kayode@gcp-host-1:~$ ip link show eth0
2: eth0: <BROADCAST,MULTICAST,UP,LOWER_UP> mtu 1460 qdisc pfifo_fast state UP mode DEFAULT group default qlen 1000
 link/ether 42:01:ac:10:0a:02 brd ff:ff:ff:ff:ff:ff

 

Similar values for MSS and MTU should be expected for gcp-host-2.

AWS MSS and MTU Values

On aws-host-1 host, we can see that the MSS is 8961 bytes as shown in output below.

[ec2-user@ip-10-0-1-113 ~]$ sudo tcpdump -s0 -p -ni eth0 '(ip and ip[20+13]& tcp-syn != 0)'
tcpdump: verbose output suppressed, use -v or -vv for full protocol decode
listening on eth0, link-type EN10MB (Ethernet), capture size 262144 bytes
19:26:50.108077 IP 10.0.1.113.55564 > 169.254.169.254.http: Flags [S], seq 1511580826, win 26883, options [mss 8961,sackOK,TS val 579792 ecr 0,nop,wscale 7], length 0
19:26:50.108356 IP 169.254.169.254.http > 10.0.1.113.55564: Flags [S.], seq 1920904006, ack 1511580827, win 17898, options [mss 8961,sackOK,TS val 1159445044 ecr 579792,nop,wscale 7], length 0
19:26:50.109607 IP 10.0.1.113.55566 > 169.254.169.254.http: Flags [S], seq 1379098157, win 26883, options [mss 8961,sackOK,TS val 579792 ecr 0,nop,wscale 7], length 0
19:26:50.109801 IP 169.254.169.254.http > 10.0.1.113.55566: Flags [S.], seq 4141905875, ack 1379098158, win 17898, options [mss 8961,sackOK,TS val 1159445044 ecr 579792,nop,wscale 7], length 0

 

The corresponding MTU for aws-host-1 host is 9001 bytes (8961 bytes + 40 bytes). We can confirm that from the MTU on eth0 interface in the outputs below.

[ec2-user@ip-10-0-1-113 ~]$ ifconfig
eth0: flags=4163<UP,BROADCAST,RUNNING,MULTICAST>  mtu 9001
        inet 10.0.1.113  netmask 255.255.255.0  broadcast 10.0.1.255
        inet6 fe80::400:9cff:fe96:5c8e  prefixlen 64  scopeid 0x20<link>
        ether 06:00:9c:96:5c:8e  txqueuelen 1000  (Ethernet)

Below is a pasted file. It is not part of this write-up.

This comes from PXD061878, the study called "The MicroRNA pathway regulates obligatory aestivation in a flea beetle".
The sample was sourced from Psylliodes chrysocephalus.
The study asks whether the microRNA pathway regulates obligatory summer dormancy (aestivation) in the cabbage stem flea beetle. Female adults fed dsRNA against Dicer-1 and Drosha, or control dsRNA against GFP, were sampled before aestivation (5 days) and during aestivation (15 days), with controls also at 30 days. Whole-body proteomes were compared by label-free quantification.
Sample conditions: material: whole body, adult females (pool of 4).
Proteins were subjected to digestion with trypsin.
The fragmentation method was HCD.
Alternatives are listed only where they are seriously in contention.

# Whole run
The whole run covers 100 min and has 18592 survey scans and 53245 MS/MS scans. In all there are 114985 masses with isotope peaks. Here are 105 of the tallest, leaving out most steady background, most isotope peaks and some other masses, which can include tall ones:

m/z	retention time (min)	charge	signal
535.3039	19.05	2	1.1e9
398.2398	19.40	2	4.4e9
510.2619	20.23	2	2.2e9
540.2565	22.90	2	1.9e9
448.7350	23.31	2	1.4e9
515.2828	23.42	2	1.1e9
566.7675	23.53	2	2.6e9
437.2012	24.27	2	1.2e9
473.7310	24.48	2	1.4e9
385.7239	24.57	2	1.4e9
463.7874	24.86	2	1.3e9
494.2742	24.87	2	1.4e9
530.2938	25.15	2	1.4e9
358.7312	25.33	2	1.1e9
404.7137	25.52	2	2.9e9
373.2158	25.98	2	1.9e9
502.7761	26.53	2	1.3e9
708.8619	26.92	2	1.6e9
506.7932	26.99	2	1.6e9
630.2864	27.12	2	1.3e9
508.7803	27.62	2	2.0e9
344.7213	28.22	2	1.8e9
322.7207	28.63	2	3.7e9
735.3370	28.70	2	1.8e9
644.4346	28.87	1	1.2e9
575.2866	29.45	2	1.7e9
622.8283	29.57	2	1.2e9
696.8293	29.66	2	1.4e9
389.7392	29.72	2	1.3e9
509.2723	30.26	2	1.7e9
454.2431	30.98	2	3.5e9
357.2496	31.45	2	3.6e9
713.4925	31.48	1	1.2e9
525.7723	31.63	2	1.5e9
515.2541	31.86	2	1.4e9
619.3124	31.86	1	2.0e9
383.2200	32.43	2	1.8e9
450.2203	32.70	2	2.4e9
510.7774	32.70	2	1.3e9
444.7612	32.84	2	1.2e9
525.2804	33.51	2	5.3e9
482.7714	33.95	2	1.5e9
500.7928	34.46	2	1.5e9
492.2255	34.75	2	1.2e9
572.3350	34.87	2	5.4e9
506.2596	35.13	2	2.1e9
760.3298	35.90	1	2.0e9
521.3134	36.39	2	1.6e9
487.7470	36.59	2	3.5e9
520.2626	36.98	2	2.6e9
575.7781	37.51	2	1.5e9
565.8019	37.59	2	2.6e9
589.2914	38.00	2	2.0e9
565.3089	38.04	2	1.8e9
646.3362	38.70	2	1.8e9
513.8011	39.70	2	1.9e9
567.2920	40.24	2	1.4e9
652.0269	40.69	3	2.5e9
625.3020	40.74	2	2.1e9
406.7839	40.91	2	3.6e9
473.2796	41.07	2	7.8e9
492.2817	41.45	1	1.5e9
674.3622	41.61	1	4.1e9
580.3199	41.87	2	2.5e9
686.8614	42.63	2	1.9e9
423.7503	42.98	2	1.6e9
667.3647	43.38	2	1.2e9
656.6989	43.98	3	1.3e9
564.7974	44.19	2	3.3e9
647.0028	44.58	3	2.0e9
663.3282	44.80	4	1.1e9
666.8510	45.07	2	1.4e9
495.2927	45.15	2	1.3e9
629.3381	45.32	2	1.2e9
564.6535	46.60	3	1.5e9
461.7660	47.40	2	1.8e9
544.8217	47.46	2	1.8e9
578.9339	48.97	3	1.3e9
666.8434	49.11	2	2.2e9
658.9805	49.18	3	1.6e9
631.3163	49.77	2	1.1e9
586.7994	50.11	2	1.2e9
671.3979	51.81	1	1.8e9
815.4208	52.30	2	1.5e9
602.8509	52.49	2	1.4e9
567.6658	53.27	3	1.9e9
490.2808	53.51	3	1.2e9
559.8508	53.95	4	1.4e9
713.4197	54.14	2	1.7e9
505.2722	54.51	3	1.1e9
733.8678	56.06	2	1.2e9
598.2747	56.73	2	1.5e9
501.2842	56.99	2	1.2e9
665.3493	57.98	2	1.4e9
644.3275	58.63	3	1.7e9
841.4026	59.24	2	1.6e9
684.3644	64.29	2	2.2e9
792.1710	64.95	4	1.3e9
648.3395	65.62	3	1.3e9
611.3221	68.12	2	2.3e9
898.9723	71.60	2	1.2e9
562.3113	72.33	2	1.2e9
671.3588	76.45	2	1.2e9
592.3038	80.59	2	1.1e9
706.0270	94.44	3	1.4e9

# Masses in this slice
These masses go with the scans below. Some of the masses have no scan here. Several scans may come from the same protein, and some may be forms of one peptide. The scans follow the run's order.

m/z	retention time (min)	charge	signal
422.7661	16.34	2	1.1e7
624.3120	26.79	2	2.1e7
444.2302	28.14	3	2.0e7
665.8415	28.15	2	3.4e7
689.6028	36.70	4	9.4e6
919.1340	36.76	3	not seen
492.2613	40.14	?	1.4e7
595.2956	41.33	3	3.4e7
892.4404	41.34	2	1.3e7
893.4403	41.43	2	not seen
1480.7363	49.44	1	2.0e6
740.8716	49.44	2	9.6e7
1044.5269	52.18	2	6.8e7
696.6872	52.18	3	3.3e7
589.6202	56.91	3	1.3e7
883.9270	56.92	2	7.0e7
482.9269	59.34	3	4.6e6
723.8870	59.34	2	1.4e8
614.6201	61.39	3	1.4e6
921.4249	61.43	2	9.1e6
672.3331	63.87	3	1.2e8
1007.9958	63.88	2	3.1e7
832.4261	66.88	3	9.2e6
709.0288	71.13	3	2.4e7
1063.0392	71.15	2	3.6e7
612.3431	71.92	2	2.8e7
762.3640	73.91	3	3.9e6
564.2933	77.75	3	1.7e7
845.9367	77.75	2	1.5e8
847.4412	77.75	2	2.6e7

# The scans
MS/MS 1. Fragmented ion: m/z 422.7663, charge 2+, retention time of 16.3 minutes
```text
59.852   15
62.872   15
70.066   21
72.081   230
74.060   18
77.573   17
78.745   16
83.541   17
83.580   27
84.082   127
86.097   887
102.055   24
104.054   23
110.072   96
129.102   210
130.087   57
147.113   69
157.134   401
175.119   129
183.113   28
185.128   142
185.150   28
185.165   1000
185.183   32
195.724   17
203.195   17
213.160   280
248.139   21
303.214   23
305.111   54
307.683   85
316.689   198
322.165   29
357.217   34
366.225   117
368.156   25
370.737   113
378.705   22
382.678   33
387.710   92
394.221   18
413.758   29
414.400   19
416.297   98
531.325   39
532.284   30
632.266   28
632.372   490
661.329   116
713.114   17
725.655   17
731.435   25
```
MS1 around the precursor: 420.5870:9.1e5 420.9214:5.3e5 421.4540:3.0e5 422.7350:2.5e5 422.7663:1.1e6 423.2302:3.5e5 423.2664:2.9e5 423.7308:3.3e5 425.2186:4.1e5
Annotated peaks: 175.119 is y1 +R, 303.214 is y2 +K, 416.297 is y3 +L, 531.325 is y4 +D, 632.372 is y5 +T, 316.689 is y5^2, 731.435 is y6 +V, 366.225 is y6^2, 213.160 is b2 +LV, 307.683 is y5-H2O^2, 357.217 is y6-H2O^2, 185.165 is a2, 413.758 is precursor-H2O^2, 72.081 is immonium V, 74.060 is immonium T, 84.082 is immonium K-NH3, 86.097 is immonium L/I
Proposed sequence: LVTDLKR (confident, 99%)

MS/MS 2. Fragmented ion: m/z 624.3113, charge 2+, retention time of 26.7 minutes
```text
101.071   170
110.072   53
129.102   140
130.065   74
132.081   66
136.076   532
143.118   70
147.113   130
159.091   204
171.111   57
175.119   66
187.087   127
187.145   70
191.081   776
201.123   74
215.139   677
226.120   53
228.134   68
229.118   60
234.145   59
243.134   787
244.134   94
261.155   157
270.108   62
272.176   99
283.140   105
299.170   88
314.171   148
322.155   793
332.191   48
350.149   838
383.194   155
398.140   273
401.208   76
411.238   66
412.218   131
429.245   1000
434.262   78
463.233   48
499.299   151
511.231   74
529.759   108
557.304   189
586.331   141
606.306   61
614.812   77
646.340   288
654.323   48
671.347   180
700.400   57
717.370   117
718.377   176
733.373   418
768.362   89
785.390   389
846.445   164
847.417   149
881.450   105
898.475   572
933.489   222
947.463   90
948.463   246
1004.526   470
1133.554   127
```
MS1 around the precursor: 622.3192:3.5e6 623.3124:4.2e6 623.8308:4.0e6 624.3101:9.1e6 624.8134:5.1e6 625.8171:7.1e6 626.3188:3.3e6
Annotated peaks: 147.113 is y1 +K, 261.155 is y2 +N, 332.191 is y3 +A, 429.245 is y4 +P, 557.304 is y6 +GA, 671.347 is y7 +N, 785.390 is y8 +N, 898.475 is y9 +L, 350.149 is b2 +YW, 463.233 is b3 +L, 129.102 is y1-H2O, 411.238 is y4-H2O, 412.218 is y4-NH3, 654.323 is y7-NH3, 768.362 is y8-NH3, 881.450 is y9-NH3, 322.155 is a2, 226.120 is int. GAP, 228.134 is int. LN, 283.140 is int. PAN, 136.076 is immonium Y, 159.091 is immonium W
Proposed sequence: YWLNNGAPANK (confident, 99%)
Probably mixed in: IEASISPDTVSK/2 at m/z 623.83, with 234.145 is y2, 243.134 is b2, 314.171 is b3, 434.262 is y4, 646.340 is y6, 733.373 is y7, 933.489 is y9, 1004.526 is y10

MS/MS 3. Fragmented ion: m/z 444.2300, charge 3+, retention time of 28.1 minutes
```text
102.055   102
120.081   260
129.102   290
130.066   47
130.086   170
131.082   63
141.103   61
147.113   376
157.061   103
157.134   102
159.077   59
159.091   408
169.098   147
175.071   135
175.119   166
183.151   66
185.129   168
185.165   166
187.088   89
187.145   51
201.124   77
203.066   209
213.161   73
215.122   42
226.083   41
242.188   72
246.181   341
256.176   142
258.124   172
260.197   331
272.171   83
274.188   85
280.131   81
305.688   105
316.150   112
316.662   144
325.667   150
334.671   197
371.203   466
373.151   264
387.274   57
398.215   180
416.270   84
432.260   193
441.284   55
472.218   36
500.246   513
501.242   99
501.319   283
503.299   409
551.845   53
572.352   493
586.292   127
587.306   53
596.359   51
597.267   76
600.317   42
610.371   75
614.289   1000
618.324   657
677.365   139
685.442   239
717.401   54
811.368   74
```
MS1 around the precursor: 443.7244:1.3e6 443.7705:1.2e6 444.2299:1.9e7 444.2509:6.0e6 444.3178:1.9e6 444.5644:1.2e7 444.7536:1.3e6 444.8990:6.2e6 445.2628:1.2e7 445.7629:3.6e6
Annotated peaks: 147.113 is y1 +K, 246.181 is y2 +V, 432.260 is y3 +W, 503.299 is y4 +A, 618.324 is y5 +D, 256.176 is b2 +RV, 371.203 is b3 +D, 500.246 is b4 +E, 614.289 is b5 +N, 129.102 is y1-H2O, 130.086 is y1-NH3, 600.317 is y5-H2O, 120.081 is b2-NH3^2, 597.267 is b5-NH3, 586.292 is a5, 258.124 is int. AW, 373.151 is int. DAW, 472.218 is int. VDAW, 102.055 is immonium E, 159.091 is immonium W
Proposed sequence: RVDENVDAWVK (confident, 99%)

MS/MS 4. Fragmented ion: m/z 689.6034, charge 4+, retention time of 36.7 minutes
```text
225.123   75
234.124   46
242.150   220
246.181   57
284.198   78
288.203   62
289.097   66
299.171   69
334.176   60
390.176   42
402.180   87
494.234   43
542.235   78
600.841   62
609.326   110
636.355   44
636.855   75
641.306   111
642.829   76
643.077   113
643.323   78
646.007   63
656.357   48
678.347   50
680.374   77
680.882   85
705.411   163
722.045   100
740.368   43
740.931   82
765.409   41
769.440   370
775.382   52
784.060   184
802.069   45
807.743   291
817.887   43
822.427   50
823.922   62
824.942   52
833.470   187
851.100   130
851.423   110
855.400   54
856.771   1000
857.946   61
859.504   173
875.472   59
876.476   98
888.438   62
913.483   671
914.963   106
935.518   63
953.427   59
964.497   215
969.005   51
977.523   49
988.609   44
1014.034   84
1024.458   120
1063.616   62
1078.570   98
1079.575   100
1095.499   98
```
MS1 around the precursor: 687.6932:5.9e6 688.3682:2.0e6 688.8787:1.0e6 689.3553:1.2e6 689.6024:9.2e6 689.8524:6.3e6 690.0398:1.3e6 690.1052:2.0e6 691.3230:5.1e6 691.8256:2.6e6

RX packets 1006  bytes 122025 (119.1 KiB)
        RX errors 0  dropped 0  overruns 0  frame 0
        TX packets 1230  bytes 126976 (124.0 KiB)
        TX errors 0  dropped 0 overruns 0  carrier 0  collisions 0

lo: flags=73<UP,LOOPBACK,RUNNING>  mtu 65536
        inet 127.0.0.1  netmask 255.0.0.0
        inet6 ::1  prefixlen 128  scopeid 0x10<host>
        loop  txqueuelen 1  (Local Loopback)
        RX packets 16  bytes 1296 (1.2 KiB)
        RX errors 0  dropped 0  overruns 0  frame 0
        TX packets 16  bytes 1296 (1.2 KiB)
        TX errors 0  dropped 0 overruns 0  carrier 0  collisions 0
[ec2-user@ip-10-0-1-113 ~]$ ip link show eth0
2: eth0: <BROADCAST,MULTICAST,UP,LOWER_UP> mtu 9001 qdisc pfifo_fast state UP mode DEFAULT qlen 1000
 link/ether 06:00:9c:96:5c:8e brd ff:ff:ff:ff:ff:ff

Similar values for MSS and MTU should be expected for aws-host-2. 

We can observe that AWS support jumbo frames (greater than 1500 bytes of data per packet). With jumbo frames, fewer packets are needed to transport the same amount of data when compare to the normal 1500 MTU packets. For more information on AWS EC2 instance MTU, refer to the AWS documentation.

Next, we now look at how path MTU is negotiated end-to-end when a host in GCP is communicating with a host in AWS – in Part 2: MTU and ICMP.